Is it possible to assess social bookmarking activities?
|Grant type:||Hot Topic|
|Round:||Hot Topics 2010/11|
|Leader(s):||Miss Anne-Florence Dujardin|
|Organisation:||Sheffield Hallam University|
|Start Date:||8 February 2011|
|End Date:||9 February 2011|
The social bookmarking platform Diigo offers facilities for conversation, and can therefore supports higher order cognitive activities. A digital version of Bloom’s taxonomy (Churches 2009) helps identify the potential of social bookmarking in Higher Education: with appropriate tutor guidance students can go beyond ‘remembering’ (ie create bookmarks) and ‘understanding’ (ie use tags), and start ‘evaluating’ (ie offer comments) and even ‘creating’ (ie plan and design essays). The task design is important too; for example, social bookmarking could be used to support the writing of a literature review.
Once higher-level skills comes into play, assessment becomes possible, particularly if the marking scheme reflects both the cognitive and social nature of social bookmarking. For example, up to 10% of a module mark could be allocated, to recognise:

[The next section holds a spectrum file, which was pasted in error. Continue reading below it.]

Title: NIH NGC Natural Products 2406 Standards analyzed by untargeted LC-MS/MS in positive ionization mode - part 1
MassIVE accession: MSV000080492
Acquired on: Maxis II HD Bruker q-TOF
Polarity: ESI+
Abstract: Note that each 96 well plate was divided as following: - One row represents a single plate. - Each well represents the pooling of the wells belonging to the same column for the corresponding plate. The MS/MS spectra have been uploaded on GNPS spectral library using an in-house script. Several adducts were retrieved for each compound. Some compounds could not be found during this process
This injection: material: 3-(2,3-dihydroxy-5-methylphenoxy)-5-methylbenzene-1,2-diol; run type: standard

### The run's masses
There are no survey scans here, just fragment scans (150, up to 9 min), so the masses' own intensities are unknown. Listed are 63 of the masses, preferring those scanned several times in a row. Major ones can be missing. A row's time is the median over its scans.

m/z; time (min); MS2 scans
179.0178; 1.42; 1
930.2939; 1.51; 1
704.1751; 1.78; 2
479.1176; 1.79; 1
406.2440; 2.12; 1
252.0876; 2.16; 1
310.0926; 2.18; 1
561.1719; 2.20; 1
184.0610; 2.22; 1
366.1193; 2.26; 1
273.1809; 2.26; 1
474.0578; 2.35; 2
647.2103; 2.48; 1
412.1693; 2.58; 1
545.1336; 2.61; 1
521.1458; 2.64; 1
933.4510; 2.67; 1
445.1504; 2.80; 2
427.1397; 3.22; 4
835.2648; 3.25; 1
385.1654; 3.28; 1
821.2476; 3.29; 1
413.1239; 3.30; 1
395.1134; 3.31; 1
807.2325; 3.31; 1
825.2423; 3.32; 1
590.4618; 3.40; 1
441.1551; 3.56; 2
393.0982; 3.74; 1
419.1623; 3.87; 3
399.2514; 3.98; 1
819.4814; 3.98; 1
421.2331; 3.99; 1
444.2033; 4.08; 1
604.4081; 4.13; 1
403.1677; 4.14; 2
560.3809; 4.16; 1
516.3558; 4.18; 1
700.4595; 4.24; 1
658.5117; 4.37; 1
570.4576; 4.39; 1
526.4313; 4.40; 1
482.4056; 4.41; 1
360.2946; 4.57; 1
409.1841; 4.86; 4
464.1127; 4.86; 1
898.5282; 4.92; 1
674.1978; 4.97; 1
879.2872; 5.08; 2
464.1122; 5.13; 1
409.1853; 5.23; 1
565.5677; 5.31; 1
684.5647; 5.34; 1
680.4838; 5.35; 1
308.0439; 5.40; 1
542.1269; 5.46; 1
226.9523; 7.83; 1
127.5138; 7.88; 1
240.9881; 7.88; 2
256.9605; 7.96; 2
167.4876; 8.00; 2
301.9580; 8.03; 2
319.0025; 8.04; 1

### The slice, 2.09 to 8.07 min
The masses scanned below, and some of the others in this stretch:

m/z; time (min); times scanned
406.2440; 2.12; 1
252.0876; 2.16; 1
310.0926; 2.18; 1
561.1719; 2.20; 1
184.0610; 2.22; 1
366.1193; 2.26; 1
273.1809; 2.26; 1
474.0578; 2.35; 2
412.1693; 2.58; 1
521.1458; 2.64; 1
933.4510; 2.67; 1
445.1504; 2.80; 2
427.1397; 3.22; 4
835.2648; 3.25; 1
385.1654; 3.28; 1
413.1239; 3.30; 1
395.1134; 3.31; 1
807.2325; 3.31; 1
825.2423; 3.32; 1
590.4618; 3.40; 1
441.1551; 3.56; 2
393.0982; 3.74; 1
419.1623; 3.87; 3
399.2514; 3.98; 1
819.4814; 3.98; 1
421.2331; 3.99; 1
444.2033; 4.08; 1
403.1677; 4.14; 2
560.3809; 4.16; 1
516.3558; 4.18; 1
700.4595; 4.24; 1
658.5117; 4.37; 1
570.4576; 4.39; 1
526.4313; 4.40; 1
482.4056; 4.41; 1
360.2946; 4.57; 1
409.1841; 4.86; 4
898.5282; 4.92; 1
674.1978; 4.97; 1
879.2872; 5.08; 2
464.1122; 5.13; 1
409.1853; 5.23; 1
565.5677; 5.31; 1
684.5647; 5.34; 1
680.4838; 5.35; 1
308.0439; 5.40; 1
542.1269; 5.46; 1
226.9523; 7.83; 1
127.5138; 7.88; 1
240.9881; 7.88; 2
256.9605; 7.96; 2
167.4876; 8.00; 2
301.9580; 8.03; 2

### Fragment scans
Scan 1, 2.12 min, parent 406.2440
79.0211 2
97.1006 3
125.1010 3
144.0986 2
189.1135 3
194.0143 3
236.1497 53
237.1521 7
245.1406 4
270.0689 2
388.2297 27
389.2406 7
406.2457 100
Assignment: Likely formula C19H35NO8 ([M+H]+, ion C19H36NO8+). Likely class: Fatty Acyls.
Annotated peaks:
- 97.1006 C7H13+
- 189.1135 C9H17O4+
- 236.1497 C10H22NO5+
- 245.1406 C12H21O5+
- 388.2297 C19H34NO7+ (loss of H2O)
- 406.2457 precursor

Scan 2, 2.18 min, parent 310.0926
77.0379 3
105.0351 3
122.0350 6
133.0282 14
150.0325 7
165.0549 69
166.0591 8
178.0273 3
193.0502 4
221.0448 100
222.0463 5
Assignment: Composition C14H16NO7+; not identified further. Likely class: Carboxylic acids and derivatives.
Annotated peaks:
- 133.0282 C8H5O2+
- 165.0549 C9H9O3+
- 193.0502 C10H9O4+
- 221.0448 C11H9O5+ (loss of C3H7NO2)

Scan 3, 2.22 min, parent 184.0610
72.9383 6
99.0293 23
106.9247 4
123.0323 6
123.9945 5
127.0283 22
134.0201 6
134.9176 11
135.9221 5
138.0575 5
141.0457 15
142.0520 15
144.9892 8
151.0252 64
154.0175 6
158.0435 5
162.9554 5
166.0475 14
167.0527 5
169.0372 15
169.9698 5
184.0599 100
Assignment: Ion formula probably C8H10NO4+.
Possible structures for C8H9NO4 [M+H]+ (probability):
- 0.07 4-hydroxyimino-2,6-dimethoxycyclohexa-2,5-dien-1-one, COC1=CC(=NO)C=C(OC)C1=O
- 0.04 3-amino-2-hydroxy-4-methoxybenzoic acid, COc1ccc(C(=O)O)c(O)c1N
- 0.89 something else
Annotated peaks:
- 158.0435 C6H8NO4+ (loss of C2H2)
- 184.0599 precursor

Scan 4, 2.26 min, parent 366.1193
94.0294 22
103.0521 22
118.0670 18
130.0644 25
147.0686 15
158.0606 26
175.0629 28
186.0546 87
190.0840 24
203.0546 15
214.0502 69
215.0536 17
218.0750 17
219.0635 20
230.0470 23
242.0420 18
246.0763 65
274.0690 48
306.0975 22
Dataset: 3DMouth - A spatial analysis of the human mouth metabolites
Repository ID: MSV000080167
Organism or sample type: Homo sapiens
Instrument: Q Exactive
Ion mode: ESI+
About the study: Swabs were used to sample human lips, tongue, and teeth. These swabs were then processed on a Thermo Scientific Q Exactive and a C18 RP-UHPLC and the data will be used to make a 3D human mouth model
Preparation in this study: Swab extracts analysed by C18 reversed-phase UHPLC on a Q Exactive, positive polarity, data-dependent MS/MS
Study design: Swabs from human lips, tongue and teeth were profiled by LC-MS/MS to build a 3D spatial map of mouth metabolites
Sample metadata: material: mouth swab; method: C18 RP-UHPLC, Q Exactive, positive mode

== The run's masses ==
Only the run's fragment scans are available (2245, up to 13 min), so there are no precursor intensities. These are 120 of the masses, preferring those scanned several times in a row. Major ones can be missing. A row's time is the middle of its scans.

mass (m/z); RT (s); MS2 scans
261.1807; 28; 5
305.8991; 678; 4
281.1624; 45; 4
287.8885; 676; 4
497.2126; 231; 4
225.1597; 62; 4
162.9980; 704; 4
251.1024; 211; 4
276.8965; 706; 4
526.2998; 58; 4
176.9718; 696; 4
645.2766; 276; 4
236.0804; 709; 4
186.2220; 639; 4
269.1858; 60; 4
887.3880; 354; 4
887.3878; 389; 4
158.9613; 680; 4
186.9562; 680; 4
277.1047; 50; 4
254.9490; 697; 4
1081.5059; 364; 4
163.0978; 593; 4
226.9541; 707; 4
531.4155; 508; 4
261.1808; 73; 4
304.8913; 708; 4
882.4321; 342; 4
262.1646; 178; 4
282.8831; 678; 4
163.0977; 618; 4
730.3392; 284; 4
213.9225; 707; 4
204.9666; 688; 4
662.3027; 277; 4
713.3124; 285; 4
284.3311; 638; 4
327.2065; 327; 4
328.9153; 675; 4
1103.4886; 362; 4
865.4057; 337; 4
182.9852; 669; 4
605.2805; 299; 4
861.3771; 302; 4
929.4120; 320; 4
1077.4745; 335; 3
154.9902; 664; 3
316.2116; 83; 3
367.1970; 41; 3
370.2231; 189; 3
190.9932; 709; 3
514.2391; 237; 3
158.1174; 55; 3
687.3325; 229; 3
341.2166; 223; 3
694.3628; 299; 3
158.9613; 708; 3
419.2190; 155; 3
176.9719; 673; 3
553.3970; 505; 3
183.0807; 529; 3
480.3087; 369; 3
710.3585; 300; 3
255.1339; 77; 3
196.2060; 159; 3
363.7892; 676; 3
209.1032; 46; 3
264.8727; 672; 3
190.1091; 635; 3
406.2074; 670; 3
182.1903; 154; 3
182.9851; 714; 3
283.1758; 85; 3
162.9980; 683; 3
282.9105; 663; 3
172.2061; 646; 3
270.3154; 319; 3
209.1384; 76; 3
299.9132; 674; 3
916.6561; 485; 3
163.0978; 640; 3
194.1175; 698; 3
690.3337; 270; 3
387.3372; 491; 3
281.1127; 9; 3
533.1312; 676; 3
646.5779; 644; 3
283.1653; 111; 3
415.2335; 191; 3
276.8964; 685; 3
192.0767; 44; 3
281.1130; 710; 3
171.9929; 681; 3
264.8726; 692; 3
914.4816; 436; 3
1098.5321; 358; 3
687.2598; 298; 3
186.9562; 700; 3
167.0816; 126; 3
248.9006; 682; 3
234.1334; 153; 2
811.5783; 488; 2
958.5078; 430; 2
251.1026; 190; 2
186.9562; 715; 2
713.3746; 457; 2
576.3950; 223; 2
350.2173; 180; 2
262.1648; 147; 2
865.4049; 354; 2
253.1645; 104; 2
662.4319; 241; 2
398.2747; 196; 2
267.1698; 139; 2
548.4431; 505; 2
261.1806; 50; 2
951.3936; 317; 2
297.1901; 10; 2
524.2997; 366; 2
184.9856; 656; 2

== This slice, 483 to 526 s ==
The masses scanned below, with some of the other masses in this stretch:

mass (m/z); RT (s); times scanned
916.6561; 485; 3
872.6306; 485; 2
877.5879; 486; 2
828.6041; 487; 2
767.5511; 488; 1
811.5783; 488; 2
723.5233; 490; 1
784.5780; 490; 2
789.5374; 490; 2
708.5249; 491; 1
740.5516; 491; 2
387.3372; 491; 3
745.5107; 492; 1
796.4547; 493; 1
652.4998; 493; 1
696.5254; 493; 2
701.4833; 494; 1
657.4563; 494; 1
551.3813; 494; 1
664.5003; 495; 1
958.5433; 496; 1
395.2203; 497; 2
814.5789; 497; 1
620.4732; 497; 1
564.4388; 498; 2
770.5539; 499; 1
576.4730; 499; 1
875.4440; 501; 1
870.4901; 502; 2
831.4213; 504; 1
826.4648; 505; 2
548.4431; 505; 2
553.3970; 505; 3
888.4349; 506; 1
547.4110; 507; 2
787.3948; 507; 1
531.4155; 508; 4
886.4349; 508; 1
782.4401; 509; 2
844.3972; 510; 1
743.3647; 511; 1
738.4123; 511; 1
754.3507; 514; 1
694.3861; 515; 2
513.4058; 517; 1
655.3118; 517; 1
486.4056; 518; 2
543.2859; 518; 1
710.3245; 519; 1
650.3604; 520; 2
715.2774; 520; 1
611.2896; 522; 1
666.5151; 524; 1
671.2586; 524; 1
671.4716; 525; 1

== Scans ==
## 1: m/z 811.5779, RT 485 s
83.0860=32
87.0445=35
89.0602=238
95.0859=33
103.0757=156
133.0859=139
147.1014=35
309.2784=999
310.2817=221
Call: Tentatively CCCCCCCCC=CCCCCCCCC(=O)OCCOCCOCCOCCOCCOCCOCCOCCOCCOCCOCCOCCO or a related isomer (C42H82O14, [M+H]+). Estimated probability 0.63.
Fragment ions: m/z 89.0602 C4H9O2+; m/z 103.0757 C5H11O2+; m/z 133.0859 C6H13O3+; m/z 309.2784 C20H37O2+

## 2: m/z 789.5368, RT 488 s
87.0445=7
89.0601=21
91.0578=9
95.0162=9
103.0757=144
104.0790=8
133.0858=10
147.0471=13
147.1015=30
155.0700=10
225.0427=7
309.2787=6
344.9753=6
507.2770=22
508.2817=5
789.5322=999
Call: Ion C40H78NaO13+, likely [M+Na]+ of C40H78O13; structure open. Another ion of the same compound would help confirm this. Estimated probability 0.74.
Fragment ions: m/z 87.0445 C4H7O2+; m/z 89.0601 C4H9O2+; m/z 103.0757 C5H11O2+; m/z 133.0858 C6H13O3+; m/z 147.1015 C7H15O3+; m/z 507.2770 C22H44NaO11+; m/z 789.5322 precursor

• the number and type of texts that a student bookmarks (up to 2%); students will know what to expect if a minimum number of bookmarks is set, and will be encouraged to find references beyond recommended readings
• the quality of commentary given for each bookmark (up to 6%); this will emphasize that the ability to make connections and to critique is key to the productive use of social bookmarking (not just listing and tagging)
• the sociability of the contributions, that is, the level of interaction with peers (up to 2%); derived from Preece’s work on online communities (2000, 2004), this criterion stresses the value of conversing with peers, somewhat informally, to develop ideas.
You can find more information in a blogpost.